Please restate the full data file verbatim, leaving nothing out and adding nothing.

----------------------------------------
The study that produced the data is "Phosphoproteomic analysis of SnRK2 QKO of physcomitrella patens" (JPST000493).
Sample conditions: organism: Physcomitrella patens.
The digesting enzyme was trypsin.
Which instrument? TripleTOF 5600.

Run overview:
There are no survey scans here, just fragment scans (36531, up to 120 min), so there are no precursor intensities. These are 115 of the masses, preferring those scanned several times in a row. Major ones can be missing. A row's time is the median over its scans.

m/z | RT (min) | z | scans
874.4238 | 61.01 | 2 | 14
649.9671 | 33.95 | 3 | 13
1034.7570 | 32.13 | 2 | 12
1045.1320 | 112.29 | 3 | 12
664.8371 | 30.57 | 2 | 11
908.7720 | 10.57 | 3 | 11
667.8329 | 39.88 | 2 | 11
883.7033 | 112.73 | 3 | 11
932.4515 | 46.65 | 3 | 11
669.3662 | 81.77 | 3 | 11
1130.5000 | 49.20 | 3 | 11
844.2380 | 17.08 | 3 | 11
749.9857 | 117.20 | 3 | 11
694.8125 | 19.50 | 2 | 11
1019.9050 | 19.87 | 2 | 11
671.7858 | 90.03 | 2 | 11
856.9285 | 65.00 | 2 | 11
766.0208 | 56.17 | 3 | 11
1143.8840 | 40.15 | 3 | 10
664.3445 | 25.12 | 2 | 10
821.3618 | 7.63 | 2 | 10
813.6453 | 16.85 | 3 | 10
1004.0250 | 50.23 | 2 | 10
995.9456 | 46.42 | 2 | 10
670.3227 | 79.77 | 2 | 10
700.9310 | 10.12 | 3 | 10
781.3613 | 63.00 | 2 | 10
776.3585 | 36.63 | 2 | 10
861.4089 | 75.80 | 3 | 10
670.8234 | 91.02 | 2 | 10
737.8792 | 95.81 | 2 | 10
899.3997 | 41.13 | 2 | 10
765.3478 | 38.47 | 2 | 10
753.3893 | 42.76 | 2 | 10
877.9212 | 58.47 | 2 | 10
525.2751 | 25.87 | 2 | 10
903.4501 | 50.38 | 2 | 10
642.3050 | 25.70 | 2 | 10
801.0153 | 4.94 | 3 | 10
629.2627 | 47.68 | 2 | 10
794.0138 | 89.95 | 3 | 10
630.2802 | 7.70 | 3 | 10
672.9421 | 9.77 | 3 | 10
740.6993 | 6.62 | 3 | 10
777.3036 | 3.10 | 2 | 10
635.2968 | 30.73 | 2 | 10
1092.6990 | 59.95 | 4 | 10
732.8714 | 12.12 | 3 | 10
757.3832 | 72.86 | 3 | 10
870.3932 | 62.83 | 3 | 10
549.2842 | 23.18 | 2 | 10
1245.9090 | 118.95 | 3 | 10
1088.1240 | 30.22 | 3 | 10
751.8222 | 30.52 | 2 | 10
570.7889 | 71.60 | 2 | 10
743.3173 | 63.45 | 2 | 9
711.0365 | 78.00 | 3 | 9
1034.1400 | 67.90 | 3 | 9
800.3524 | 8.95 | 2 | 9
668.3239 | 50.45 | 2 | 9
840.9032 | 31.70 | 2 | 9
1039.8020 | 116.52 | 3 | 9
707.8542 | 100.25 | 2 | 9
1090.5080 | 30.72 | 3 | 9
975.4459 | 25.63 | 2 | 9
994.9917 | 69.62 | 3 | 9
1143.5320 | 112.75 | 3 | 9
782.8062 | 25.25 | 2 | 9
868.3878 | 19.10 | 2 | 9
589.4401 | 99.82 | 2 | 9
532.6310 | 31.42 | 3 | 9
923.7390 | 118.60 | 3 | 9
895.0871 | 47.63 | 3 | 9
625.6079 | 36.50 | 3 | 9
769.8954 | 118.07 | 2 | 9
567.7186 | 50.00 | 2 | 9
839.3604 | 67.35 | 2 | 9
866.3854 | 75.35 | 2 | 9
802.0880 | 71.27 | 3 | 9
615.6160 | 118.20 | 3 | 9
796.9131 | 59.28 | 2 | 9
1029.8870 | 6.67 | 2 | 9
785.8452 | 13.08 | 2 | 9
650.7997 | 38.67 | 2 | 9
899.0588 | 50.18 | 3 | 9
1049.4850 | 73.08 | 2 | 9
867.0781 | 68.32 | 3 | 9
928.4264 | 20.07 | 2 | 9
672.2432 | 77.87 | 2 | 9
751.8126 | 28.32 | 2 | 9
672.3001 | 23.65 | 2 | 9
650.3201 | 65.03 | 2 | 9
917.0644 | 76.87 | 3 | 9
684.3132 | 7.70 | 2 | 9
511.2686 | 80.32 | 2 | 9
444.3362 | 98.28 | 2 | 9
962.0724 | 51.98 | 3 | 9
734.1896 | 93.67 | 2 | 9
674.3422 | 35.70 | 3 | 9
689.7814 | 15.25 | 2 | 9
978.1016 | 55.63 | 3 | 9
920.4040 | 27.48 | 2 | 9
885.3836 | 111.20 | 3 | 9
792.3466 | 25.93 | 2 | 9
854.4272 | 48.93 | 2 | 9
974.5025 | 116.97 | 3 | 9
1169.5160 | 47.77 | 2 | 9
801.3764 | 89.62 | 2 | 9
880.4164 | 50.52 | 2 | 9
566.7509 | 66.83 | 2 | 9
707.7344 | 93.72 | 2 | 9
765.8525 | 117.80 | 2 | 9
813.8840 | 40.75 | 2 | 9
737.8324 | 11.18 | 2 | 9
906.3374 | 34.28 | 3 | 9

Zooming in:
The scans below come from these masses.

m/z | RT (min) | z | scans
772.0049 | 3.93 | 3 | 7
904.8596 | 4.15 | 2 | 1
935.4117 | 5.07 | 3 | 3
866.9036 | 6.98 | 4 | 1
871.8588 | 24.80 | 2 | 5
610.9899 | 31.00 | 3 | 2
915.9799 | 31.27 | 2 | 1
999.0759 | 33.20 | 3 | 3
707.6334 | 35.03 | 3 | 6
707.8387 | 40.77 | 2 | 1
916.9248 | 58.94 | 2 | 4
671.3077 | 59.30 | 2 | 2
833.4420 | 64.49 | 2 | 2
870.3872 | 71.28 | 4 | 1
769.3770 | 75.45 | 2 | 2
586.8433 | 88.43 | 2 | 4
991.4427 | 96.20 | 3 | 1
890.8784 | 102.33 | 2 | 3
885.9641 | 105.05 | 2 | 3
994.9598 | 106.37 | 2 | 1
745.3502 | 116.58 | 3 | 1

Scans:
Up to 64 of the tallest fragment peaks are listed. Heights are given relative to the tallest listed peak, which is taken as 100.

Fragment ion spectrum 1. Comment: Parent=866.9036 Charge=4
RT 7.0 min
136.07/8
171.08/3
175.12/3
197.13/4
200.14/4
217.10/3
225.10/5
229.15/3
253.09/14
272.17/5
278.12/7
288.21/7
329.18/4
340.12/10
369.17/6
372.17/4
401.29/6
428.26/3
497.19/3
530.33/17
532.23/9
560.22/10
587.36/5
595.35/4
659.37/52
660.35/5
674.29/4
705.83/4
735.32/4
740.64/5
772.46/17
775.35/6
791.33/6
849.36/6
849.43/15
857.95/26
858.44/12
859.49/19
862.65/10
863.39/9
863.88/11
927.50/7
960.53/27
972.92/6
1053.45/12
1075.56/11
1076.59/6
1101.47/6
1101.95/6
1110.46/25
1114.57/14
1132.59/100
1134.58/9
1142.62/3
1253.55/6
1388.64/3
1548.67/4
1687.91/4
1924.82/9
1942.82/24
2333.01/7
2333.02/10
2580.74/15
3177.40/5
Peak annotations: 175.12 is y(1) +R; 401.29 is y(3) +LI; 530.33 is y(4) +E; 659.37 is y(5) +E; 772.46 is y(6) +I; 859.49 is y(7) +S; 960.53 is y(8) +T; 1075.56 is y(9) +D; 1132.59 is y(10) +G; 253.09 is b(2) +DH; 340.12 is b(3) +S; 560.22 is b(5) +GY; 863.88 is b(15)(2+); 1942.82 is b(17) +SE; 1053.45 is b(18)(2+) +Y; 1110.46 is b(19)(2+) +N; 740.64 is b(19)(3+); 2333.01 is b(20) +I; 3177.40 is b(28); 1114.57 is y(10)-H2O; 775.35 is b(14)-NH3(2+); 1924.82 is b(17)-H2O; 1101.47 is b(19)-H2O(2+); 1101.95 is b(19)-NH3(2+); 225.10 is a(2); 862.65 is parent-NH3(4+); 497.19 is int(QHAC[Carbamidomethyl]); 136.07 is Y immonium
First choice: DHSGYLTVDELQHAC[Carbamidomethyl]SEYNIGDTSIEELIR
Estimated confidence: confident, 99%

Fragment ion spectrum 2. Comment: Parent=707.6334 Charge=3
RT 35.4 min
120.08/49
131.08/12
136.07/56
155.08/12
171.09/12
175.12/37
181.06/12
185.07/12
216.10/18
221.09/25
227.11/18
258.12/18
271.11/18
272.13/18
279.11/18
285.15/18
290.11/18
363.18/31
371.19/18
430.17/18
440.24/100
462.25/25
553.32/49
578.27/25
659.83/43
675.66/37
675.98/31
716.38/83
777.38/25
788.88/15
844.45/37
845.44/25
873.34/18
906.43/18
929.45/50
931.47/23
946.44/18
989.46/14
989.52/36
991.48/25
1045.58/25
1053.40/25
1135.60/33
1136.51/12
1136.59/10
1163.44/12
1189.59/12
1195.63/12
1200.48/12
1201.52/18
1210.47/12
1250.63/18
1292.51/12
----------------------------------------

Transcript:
The study that produced the data is "Phosphoproteomic analysis of SnRK2 QKO of physcomitrella patens" (JPST000493).
Sample conditions: organism: Physcomitrella patens.
The digesting enzyme was trypsin.
Which instrument? TripleTOF 5600.

Run overview:
There are no survey scans here, just fragment scans (36531, up to 120 min), so there are no precursor intensities. These are 115 of the masses, preferring those scanned several times in a row. Major ones can be missing. A row's time is the median over its scans.

m/z | RT (min) | z | scans
874.4238 | 61.01 | 2 | 14
649.9671 | 33.95 | 3 | 13
1034.7570 | 32.13 | 2 | 12
1045.1320 | 112.29 | 3 | 12
664.8371 | 30.57 | 2 | 11
908.7720 | 10.57 | 3 | 11
667.8329 | 39.88 | 2 | 11
883.7033 | 112.73 | 3 | 11
932.4515 | 46.65 | 3 | 11
669.3662 | 81.77 | 3 | 11
1130.5000 | 49.20 | 3 | 11
844.2380 | 17.08 | 3 | 11
749.9857 | 117.20 | 3 | 11
694.8125 | 19.50 | 2 | 11
1019.9050 | 19.87 | 2 | 11
671.7858 | 90.03 | 2 | 11
856.9285 | 65.00 | 2 | 11
766.0208 | 56.17 | 3 | 11
1143.8840 | 40.15 | 3 | 10
664.3445 | 25.12 | 2 | 10
821.3618 | 7.63 | 2 | 10
813.6453 | 16.85 | 3 | 10
1004.0250 | 50.23 | 2 | 10
995.9456 | 46.42 | 2 | 10
670.3227 | 79.77 | 2 | 10
700.9310 | 10.12 | 3 | 10
781.3613 | 63.00 | 2 | 10
776.3585 | 36.63 | 2 | 10
861.4089 | 75.80 | 3 | 10
670.8234 | 91.02 | 2 | 10
737.8792 | 95.81 | 2 | 10
899.3997 | 41.13 | 2 | 10
765.3478 | 38.47 | 2 | 10
753.3893 | 42.76 | 2 | 10
877.9212 | 58.47 | 2 | 10
525.2751 | 25.87 | 2 | 10
903.4501 | 50.38 | 2 | 10
642.3050 | 25.70 | 2 | 10
801.0153 | 4.94 | 3 | 10
629.2627 | 47.68 | 2 | 10
794.0138 | 89.95 | 3 | 10
630.2802 | 7.70 | 3 | 10
672.9421 | 9.77 | 3 | 10
740.6993 | 6.62 | 3 | 10
777.3036 | 3.10 | 2 | 10
635.2968 | 30.73 | 2 | 10
1092.6990 | 59.95 | 4 | 10
732.8714 | 12.12 | 3 | 10
757.3832 | 72.86 | 3 | 10
870.3932 | 62.83 | 3 | 10
549.2842 | 23.18 | 2 | 10
1245.9090 | 118.95 | 3 | 10
1088.1240 | 30.22 | 3 | 10
751.8222 | 30.52 | 2 | 10
570.7889 | 71.60 | 2 | 10
743.3173 | 63.45 | 2 | 9
711.0365 | 78.00 | 3 | 9
1034.1400 | 67.90 | 3 | 9
800.3524 | 8.95 | 2 | 9
668.3239 | 50.45 | 2 | 9
840.9032 | 31.70 | 2 | 9
1039.8020 | 116.52 | 3 | 9
707.8542 | 100.25 | 2 | 9
1090.5080 | 30.72 | 3 | 9
975.4459 | 25.63 | 2 | 9
994.9917 | 69.62 | 3 | 9
1143.5320 | 112.75 | 3 | 9
782.8062 | 25.25 | 2 | 9
868.3878 | 19.10 | 2 | 9
589.4401 | 99.82 | 2 | 9
532.6310 | 31.42 | 3 | 9
923.7390 | 118.60 | 3 | 9
895.0871 | 47.63 | 3 | 9
625.6079 | 36.50 | 3 | 9
769.8954 | 118.07 | 2 | 9
567.7186 | 50.00 | 2 | 9
839.3604 | 67.35 | 2 | 9
866.3854 | 75.35 | 2 | 9
802.0880 | 71.27 | 3 | 9
615.6160 | 118.20 | 3 | 9
796.9131 | 59.28 | 2 | 9
1029.8870 | 6.67 | 2 | 9
785.8452 | 13.08 | 2 | 9
650.7997 | 38.67 | 2 | 9
899.0588 | 50.18 | 3 | 9
1049.4850 | 73.08 | 2 | 9
867.0781 | 68.32 | 3 | 9
928.4264 | 20.07 | 2 | 9
672.2432 | 77.87 | 2 | 9
751.8126 | 28.32 | 2 | 9
672.3001 | 23.65 | 2 | 9
650.3201 | 65.03 | 2 | 9
917.0644 | 76.87 | 3 | 9
684.3132 | 7.70 | 2 | 9
511.2686 | 80.32 | 2 | 9
444.3362 | 98.28 | 2 | 9
962.0724 | 51.98 | 3 | 9
734.1896 | 93.67 | 2 | 9
674.3422 | 35.70 | 3 | 9
689.7814 | 15.25 | 2 | 9
978.1016 | 55.63 | 3 | 9
920.4040 | 27.48 | 2 | 9
885.3836 | 111.20 | 3 | 9
792.3466 | 25.93 | 2 | 9
854.4272 | 48.93 | 2 | 9
974.5025 | 116.97 | 3 | 9
1169.5160 | 47.77 | 2 | 9
801.3764 | 89.62 | 2 | 9
880.4164 | 50.52 | 2 | 9
566.7509 | 66.83 | 2 | 9
707.7344 | 93.72 | 2 | 9
765.8525 | 117.80 | 2 | 9
813.8840 | 40.75 | 2 | 9
737.8324 | 11.18 | 2 | 9
906.3374 | 34.28 | 3 | 9

Zooming in:
The scans below come from these masses.

m/z | RT (min) | z | scans
772.0049 | 3.93 | 3 | 7
904.8596 | 4.15 | 2 | 1
935.4117 | 5.07 | 3 | 3
866.9036 | 6.98 | 4 | 1
871.8588 | 24.80 | 2 | 5
610.9899 | 31.00 | 3 | 2
915.9799 | 31.27 | 2 | 1
999.0759 | 33.20 | 3 | 3
707.6334 | 35.03 | 3 | 6
707.8387 | 40.77 | 2 | 1
916.9248 | 58.94 | 2 | 4
671.3077 | 59.30 | 2 | 2
833.4420 | 64.49 | 2 | 2
870.3872 | 71.28 | 4 | 1
769.3770 | 75.45 | 2 | 2
586.8433 | 88.43 | 2 | 4
991.4427 | 96.20 | 3 | 1
890.8784 | 102.33 | 2 | 3
885.9641 | 105.05 | 2 | 3
994.9598 | 106.37 | 2 | 1
745.3502 | 116.58 | 3 | 1

Scans:
Up to 64 of the tallest fragment peaks are listed. Heights are given relative to the tallest listed peak, which is taken as 100.

Fragment ion spectrum 1. Comment: Parent=866.9036 Charge=4
RT 7.0 min
136.07/8
171.08/3
175.12/3
197.13/4
200.14/4
217.10/3
225.10/5
229.15/3
253.09/14
272.17/5
278.12/7
288.21/7
329.18/4
340.12/10
369.17/6
372.17/4
401.29/6
428.26/3
497.19/3
530.33/17
532.23/9
560.22/10
587.36/5
595.35/4
659.37/52
660.35/5
674.29/4
705.83/4
735.32/4
740.64/5
772.46/17
775.35/6
791.33/6
849.36/6
849.43/15
857.95/26
858.44/12
859.49/19
862.65/10
863.39/9
863.88/11
927.50/7
960.53/27
972.92/6
1053.45/12
1075.56/11
1076.59/6
1101.47/6
1101.95/6
1110.46/25
1114.57/14
1132.59/100
1134.58/9
1142.62/3
1253.55/6
1388.64/3
1548.67/4
1687.91/4
1924.82/9
1942.82/24
2333.01/7
2333.02/10
2580.74/15
3177.40/5
Peak annotations: 175.12 is y(1) +R; 401.29 is y(3) +LI; 530.33 is y(4) +E; 659.37 is y(5) +E; 772.46 is y(6) +I; 859.49 is y(7) +S; 960.53 is y(8) +T; 1075.56 is y(9) +D; 1132.59 is y(10) +G; 253.09 is b(2) +DH; 340.12 is b(3) +S; 560.22 is b(5) +GY; 863.88 is b(15)(2+); 1942.82 is b(17) +SE; 1053.45 is b(18)(2+) +Y; 1110.46 is b(19)(2+) +N; 740.64 is b(19)(3+); 2333.01 is b(20) +I; 3177.40 is b(28); 1114.57 is y(10)-H2O; 775.35 is b(14)-NH3(2+); 1924.82 is b(17)-H2O; 1101.47 is b(19)-H2O(2+); 1101.95 is b(19)-NH3(2+); 225.10 is a(2); 862.65 is parent-NH3(4+); 497.19 is int(QHAC[Carbamidomethyl]); 136.07 is Y immonium
First choice: DHSGYLTVDELQHAC[Carbamidomethyl]SEYNIGDTSIEELIR
Estimated confidence: confident, 99%

Fragment ion spectrum 2. Comment: Parent=707.6334 Charge=3
RT 35.4 min
120.08/49
131.08/12
136.07/56
155.08/12
171.09/12
175.12/37
181.06/12
185.07/12
216.10/18
221.09/25
227.11/18
258.12/18
271.11/18
272.13/18
279.11/18
285.15/18
290.11/18
363.18/31
371.19/18
430.17/18
440.24/100
462.25/25
553.32/49
578.27/25
659.83/43
675.66/37
675.98/31
716.38/83
777.38/25
788.88/15
844.45/37
845.44/25
873.34/18
906.43/18
929.45/50
931.47/23
946.44/18
989.46/14
989.52/36
991.48/25
1045.58/25
1053.40/25
1135.60/33
1136.51/12
1136.59/10
1163.44/12
1189.59/12
1195.63/12
1200.48/12
1201.52/18
1210.47/12
1250.63/18
1292.51/12